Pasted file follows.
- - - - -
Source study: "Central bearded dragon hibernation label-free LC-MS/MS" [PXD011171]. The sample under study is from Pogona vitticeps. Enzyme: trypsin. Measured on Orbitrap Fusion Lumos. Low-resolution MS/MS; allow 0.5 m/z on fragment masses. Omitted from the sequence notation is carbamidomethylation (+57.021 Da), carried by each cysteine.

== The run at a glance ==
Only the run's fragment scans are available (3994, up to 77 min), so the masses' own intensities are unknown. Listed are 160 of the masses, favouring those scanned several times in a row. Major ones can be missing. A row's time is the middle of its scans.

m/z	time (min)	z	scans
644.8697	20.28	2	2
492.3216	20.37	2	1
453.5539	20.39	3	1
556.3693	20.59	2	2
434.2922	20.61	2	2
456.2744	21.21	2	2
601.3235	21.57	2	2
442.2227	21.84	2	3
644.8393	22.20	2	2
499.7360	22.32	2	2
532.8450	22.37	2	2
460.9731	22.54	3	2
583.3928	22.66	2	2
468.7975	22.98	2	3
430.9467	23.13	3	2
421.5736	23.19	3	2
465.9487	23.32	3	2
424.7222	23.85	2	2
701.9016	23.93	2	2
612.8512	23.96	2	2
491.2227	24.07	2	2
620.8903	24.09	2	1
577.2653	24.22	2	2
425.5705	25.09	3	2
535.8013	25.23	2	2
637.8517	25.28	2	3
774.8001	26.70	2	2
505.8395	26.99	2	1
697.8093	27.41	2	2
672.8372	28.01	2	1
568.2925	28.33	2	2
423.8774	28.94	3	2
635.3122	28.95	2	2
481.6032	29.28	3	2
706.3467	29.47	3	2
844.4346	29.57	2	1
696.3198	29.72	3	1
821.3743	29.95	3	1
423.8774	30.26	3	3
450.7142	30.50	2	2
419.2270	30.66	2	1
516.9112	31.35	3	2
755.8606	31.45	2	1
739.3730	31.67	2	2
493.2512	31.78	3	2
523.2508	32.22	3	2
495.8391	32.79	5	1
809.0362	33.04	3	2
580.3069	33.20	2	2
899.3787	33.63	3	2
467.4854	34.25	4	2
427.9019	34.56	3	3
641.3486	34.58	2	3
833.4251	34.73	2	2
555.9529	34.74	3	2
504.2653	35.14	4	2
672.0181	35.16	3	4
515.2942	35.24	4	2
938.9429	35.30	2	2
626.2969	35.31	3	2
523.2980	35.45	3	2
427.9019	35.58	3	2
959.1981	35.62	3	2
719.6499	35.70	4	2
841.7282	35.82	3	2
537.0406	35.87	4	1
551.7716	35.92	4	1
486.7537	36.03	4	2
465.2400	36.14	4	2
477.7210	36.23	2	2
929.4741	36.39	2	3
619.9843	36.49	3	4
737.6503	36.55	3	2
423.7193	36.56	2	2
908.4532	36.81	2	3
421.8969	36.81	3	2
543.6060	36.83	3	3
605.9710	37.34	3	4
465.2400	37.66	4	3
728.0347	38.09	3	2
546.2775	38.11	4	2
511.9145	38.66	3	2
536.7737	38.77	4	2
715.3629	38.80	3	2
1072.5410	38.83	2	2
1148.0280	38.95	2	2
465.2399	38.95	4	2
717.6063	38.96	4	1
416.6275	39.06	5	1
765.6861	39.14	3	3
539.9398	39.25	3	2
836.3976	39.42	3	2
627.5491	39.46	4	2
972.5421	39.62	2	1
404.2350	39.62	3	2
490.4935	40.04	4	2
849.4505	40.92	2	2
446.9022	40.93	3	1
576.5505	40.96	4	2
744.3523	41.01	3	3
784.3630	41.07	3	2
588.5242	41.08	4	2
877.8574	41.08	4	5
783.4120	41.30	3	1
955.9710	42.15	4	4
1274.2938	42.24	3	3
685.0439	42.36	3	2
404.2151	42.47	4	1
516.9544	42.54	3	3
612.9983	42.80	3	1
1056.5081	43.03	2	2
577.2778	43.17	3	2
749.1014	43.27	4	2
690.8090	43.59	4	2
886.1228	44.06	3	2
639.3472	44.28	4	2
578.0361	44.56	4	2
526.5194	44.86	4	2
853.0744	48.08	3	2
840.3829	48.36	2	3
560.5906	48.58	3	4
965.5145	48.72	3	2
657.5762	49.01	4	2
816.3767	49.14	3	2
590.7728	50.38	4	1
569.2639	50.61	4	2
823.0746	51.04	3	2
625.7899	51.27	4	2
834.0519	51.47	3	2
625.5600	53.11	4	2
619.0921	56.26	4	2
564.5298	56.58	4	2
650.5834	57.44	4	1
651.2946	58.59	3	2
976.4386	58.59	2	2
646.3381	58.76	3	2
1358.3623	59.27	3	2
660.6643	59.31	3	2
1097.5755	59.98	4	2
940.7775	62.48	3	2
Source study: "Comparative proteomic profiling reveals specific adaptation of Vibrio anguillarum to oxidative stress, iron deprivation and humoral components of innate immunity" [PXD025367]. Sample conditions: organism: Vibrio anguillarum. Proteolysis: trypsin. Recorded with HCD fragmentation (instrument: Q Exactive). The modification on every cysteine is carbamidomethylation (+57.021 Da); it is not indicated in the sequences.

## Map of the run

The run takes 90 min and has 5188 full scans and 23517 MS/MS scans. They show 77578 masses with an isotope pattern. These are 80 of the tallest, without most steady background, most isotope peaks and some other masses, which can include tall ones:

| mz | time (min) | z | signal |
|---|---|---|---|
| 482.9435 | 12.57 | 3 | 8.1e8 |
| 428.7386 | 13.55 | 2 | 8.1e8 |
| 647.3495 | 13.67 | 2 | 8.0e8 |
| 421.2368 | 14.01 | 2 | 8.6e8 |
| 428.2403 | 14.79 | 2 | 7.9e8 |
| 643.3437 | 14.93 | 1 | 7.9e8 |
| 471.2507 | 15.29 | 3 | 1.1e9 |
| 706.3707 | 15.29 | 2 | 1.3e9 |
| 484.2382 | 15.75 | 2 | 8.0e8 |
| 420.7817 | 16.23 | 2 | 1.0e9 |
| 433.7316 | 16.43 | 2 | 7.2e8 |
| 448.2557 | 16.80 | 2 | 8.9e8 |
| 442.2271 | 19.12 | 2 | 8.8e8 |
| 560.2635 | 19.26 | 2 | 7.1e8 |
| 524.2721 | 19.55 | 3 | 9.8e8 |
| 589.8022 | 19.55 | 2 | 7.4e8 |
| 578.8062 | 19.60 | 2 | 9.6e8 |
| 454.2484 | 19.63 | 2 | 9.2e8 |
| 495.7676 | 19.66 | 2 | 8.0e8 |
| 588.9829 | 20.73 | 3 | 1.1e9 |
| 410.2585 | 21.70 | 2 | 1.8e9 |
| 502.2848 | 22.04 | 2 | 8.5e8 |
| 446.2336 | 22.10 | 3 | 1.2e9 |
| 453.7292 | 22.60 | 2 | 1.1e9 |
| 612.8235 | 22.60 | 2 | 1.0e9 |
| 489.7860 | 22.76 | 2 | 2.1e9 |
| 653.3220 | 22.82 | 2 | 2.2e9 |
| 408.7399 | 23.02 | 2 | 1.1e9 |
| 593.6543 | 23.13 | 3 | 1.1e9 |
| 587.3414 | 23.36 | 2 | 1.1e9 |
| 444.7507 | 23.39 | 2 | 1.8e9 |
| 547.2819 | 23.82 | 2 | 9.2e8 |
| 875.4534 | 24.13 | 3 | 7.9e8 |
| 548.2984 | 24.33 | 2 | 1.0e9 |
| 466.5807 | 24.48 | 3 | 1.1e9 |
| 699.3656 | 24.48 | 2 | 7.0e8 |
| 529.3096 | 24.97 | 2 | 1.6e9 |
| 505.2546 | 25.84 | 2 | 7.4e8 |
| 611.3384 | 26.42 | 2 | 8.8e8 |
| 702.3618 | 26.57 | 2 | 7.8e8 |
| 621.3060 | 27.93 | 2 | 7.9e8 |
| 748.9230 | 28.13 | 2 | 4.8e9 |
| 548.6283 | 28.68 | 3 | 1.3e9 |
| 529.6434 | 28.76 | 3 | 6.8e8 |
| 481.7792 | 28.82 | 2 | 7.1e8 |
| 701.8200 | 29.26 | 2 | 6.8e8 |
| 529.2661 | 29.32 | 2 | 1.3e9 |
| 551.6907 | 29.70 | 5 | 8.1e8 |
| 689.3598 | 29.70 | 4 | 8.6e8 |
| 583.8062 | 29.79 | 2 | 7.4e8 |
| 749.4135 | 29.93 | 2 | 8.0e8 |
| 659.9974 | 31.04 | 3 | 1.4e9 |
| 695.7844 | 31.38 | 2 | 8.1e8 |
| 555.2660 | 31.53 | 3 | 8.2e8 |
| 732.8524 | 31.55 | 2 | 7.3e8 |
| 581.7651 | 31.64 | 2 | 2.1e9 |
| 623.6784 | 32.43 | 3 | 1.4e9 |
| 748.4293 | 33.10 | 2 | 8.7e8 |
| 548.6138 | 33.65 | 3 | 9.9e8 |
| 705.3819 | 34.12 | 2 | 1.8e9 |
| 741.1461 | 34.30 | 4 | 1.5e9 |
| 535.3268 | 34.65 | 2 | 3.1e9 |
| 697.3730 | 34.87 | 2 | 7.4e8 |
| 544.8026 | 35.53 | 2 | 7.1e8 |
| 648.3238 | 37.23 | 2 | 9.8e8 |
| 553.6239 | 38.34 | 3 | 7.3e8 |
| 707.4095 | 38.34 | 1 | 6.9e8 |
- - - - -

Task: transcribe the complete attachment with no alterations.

Source study: "Central bearded dragon hibernation label-free LC-MS/MS" [PXD011171]. The sample under study is from Pogona vitticeps. Enzyme: trypsin. Measured on Orbitrap Fusion Lumos. Low-resolution MS/MS; allow 0.5 m/z on fragment masses. Omitted from the sequence notation is carbamidomethylation (+57.021 Da), carried by each cysteine.

== The run at a glance ==
Only the run's fragment scans are available (3994, up to 77 min), so the masses' own intensities are unknown. Listed are 160 of the masses, favouring those scanned several times in a row. Major ones can be missing. A row's time is the middle of its scans.

m/z	time (min)	z	scans
644.8697	20.28	2	2
492.3216	20.37	2	1
453.5539	20.39	3	1
556.3693	20.59	2	2
434.2922	20.61	2	2
456.2744	21.21	2	2
601.3235	21.57	2	2
442.2227	21.84	2	3
644.8393	22.20	2	2
499.7360	22.32	2	2
532.8450	22.37	2	2
460.9731	22.54	3	2
583.3928	22.66	2	2
468.7975	22.98	2	3
430.9467	23.13	3	2
421.5736	23.19	3	2
465.9487	23.32	3	2
424.7222	23.85	2	2
701.9016	23.93	2	2
612.8512	23.96	2	2
491.2227	24.07	2	2
620.8903	24.09	2	1
577.2653	24.22	2	2
425.5705	25.09	3	2
535.8013	25.23	2	2
637.8517	25.28	2	3
774.8001	26.70	2	2
505.8395	26.99	2	1
697.8093	27.41	2	2
672.8372	28.01	2	1
568.2925	28.33	2	2
423.8774	28.94	3	2
635.3122	28.95	2	2
481.6032	29.28	3	2
706.3467	29.47	3	2
844.4346	29.57	2	1
696.3198	29.72	3	1
821.3743	29.95	3	1
423.8774	30.26	3	3
450.7142	30.50	2	2
419.2270	30.66	2	1
516.9112	31.35	3	2
755.8606	31.45	2	1
739.3730	31.67	2	2
493.2512	31.78	3	2
523.2508	32.22	3	2
495.8391	32.79	5	1
809.0362	33.04	3	2
580.3069	33.20	2	2
899.3787	33.63	3	2
467.4854	34.25	4	2
427.9019	34.56	3	3
641.3486	34.58	2	3
833.4251	34.73	2	2
555.9529	34.74	3	2
504.2653	35.14	4	2
672.0181	35.16	3	4
515.2942	35.24	4	2
938.9429	35.30	2	2
626.2969	35.31	3	2
523.2980	35.45	3	2
427.9019	35.58	3	2
959.1981	35.62	3	2
719.6499	35.70	4	2
841.7282	35.82	3	2
537.0406	35.87	4	1
551.7716	35.92	4	1
486.7537	36.03	4	2
465.2400	36.14	4	2
477.7210	36.23	2	2
929.4741	36.39	2	3
619.9843	36.49	3	4
737.6503	36.55	3	2
423.7193	36.56	2	2
908.4532	36.81	2	3
421.8969	36.81	3	2
543.6060	36.83	3	3
605.9710	37.34	3	4
465.2400	37.66	4	3
728.0347	38.09	3	2
546.2775	38.11	4	2
511.9145	38.66	3	2
536.7737	38.77	4	2
715.3629	38.80	3	2
1072.5410	38.83	2	2
1148.0280	38.95	2	2
465.2399	38.95	4	2
717.6063	38.96	4	1
416.6275	39.06	5	1
765.6861	39.14	3	3
539.9398	39.25	3	2
836.3976	39.42	3	2
627.5491	39.46	4	2
972.5421	39.62	2	1
404.2350	39.62	3	2
490.4935	40.04	4	2
849.4505	40.92	2	2
446.9022	40.93	3	1
576.5505	40.96	4	2
744.3523	41.01	3	3
784.3630	41.07	3	2
588.5242	41.08	4	2
877.8574	41.08	4	5
783.4120	41.30	3	1
955.9710	42.15	4	4
1274.2938	42.24	3	3
685.0439	42.36	3	2
404.2151	42.47	4	1
516.9544	42.54	3	3
612.9983	42.80	3	1
1056.5081	43.03	2	2
577.2778	43.17	3	2
749.1014	43.27	4	2
690.8090	43.59	4	2
886.1228	44.06	3	2
639.3472	44.28	4	2
578.0361	44.56	4	2
526.5194	44.86	4	2
853.0744	48.08	3	2
840.3829	48.36	2	3
560.5906	48.58	3	4
965.5145	48.72	3	2
657.5762	49.01	4	2
816.3767	49.14	3	2
590.7728	50.38	4	1
569.2639	50.61	4	2
823.0746	51.04	3	2
625.7899	51.27	4	2
834.0519	51.47	3	2
625.5600	53.11	4	2
619.0921	56.26	4	2
564.5298	56.58	4	2
650.5834	57.44	4	1
651.2946	58.59	3	2
976.4386	58.59	2	2
646.3381	58.76	3	2
1358.3623	59.27	3	2
660.6643	59.31	3	2
1097.5755	59.98	4	2
940.7775	62.48	3	2
Source study: "Comparative proteomic profiling reveals specific adaptation of Vibrio anguillarum to oxidative stress, iron deprivation and humoral components of innate immunity" [PXD025367]. Sample conditions: organism: Vibrio anguillarum. Proteolysis: trypsin. Recorded with HCD fragmentation (instrument: Q Exactive). The modification on every cysteine is carbamidomethylation (+57.021 Da); it is not indicated in the sequences.

## Map of the run

The run takes 90 min and has 5188 full scans and 23517 MS/MS scans. They show 77578 masses with an isotope pattern. These are 80 of the tallest, without most steady background, most isotope peaks and some other masses, which can include tall ones:

| mz | time (min) | z | signal |
|---|---|---|---|
| 482.9435 | 12.57 | 3 | 8.1e8 |
| 428.7386 | 13.55 | 2 | 8.1e8 |
| 647.3495 | 13.67 | 2 | 8.0e8 |
| 421.2368 | 14.01 | 2 | 8.6e8 |
| 428.2403 | 14.79 | 2 | 7.9e8 |
| 643.3437 | 14.93 | 1 | 7.9e8 |
| 471.2507 | 15.29 | 3 | 1.1e9 |
| 706.3707 | 15.29 | 2 | 1.3e9 |
| 484.2382 | 15.75 | 2 | 8.0e8 |
| 420.7817 | 16.23 | 2 | 1.0e9 |
| 433.7316 | 16.43 | 2 | 7.2e8 |
| 448.2557 | 16.80 | 2 | 8.9e8 |
| 442.2271 | 19.12 | 2 | 8.8e8 |
| 560.2635 | 19.26 | 2 | 7.1e8 |
| 524.2721 | 19.55 | 3 | 9.8e8 |
| 589.8022 | 19.55 | 2 | 7.4e8 |
| 578.8062 | 19.60 | 2 | 9.6e8 |
| 454.2484 | 19.63 | 2 | 9.2e8 |
| 495.7676 | 19.66 | 2 | 8.0e8 |
| 588.9829 | 20.73 | 3 | 1.1e9 |
| 410.2585 | 21.70 | 2 | 1.8e9 |
| 502.2848 | 22.04 | 2 | 8.5e8 |
| 446.2336 | 22.10 | 3 | 1.2e9 |
| 453.7292 | 22.60 | 2 | 1.1e9 |
| 612.8235 | 22.60 | 2 | 1.0e9 |
| 489.7860 | 22.76 | 2 | 2.1e9 |
| 653.3220 | 22.82 | 2 | 2.2e9 |
| 408.7399 | 23.02 | 2 | 1.1e9 |
| 593.6543 | 23.13 | 3 | 1.1e9 |
| 587.3414 | 23.36 | 2 | 1.1e9 |
| 444.7507 | 23.39 | 2 | 1.8e9 |
| 547.2819 | 23.82 | 2 | 9.2e8 |
| 875.4534 | 24.13 | 3 | 7.9e8 |
| 548.2984 | 24.33 | 2 | 1.0e9 |
| 466.5807 | 24.48 | 3 | 1.1e9 |
| 699.3656 | 24.48 | 2 | 7.0e8 |
| 529.3096 | 24.97 | 2 | 1.6e9 |
| 505.2546 | 25.84 | 2 | 7.4e8 |
| 611.3384 | 26.42 | 2 | 8.8e8 |
| 702.3618 | 26.57 | 2 | 7.8e8 |
| 621.3060 | 27.93 | 2 | 7.9e8 |
| 748.9230 | 28.13 | 2 | 4.8e9 |
| 548.6283 | 28.68 | 3 | 1.3e9 |
| 529.6434 | 28.76 | 3 | 6.8e8 |
| 481.7792 | 28.82 | 2 | 7.1e8 |
| 701.8200 | 29.26 | 2 | 6.8e8 |
| 529.2661 | 29.32 | 2 | 1.3e9 |
| 551.6907 | 29.70 | 5 | 8.1e8 |
| 689.3598 | 29.70 | 4 | 8.6e8 |
| 583.8062 | 29.79 | 2 | 7.4e8 |
| 749.4135 | 29.93 | 2 | 8.0e8 |
| 659.9974 | 31.04 | 3 | 1.4e9 |
| 695.7844 | 31.38 | 2 | 8.1e8 |
| 555.2660 | 31.53 | 3 | 8.2e8 |
| 732.8524 | 31.55 | 2 | 7.3e8 |
| 581.7651 | 31.64 | 2 | 2.1e9 |
| 623.6784 | 32.43 | 3 | 1.4e9 |
| 748.4293 | 33.10 | 2 | 8.7e8 |
| 548.6138 | 33.65 | 3 | 9.9e8 |
| 705.3819 | 34.12 | 2 | 1.8e9 |
| 741.1461 | 34.30 | 4 | 1.5e9 |
| 535.3268 | 34.65 | 2 | 3.1e9 |
| 697.3730 | 34.87 | 2 | 7.4e8 |
| 544.8026 | 35.53 | 2 | 7.1e8 |
| 648.3238 | 37.23 | 2 | 9.8e8 |
| 553.6239 | 38.34 | 3 | 7.3e8 |
| 707.4095 | 38.34 | 1 | 6.9e8 |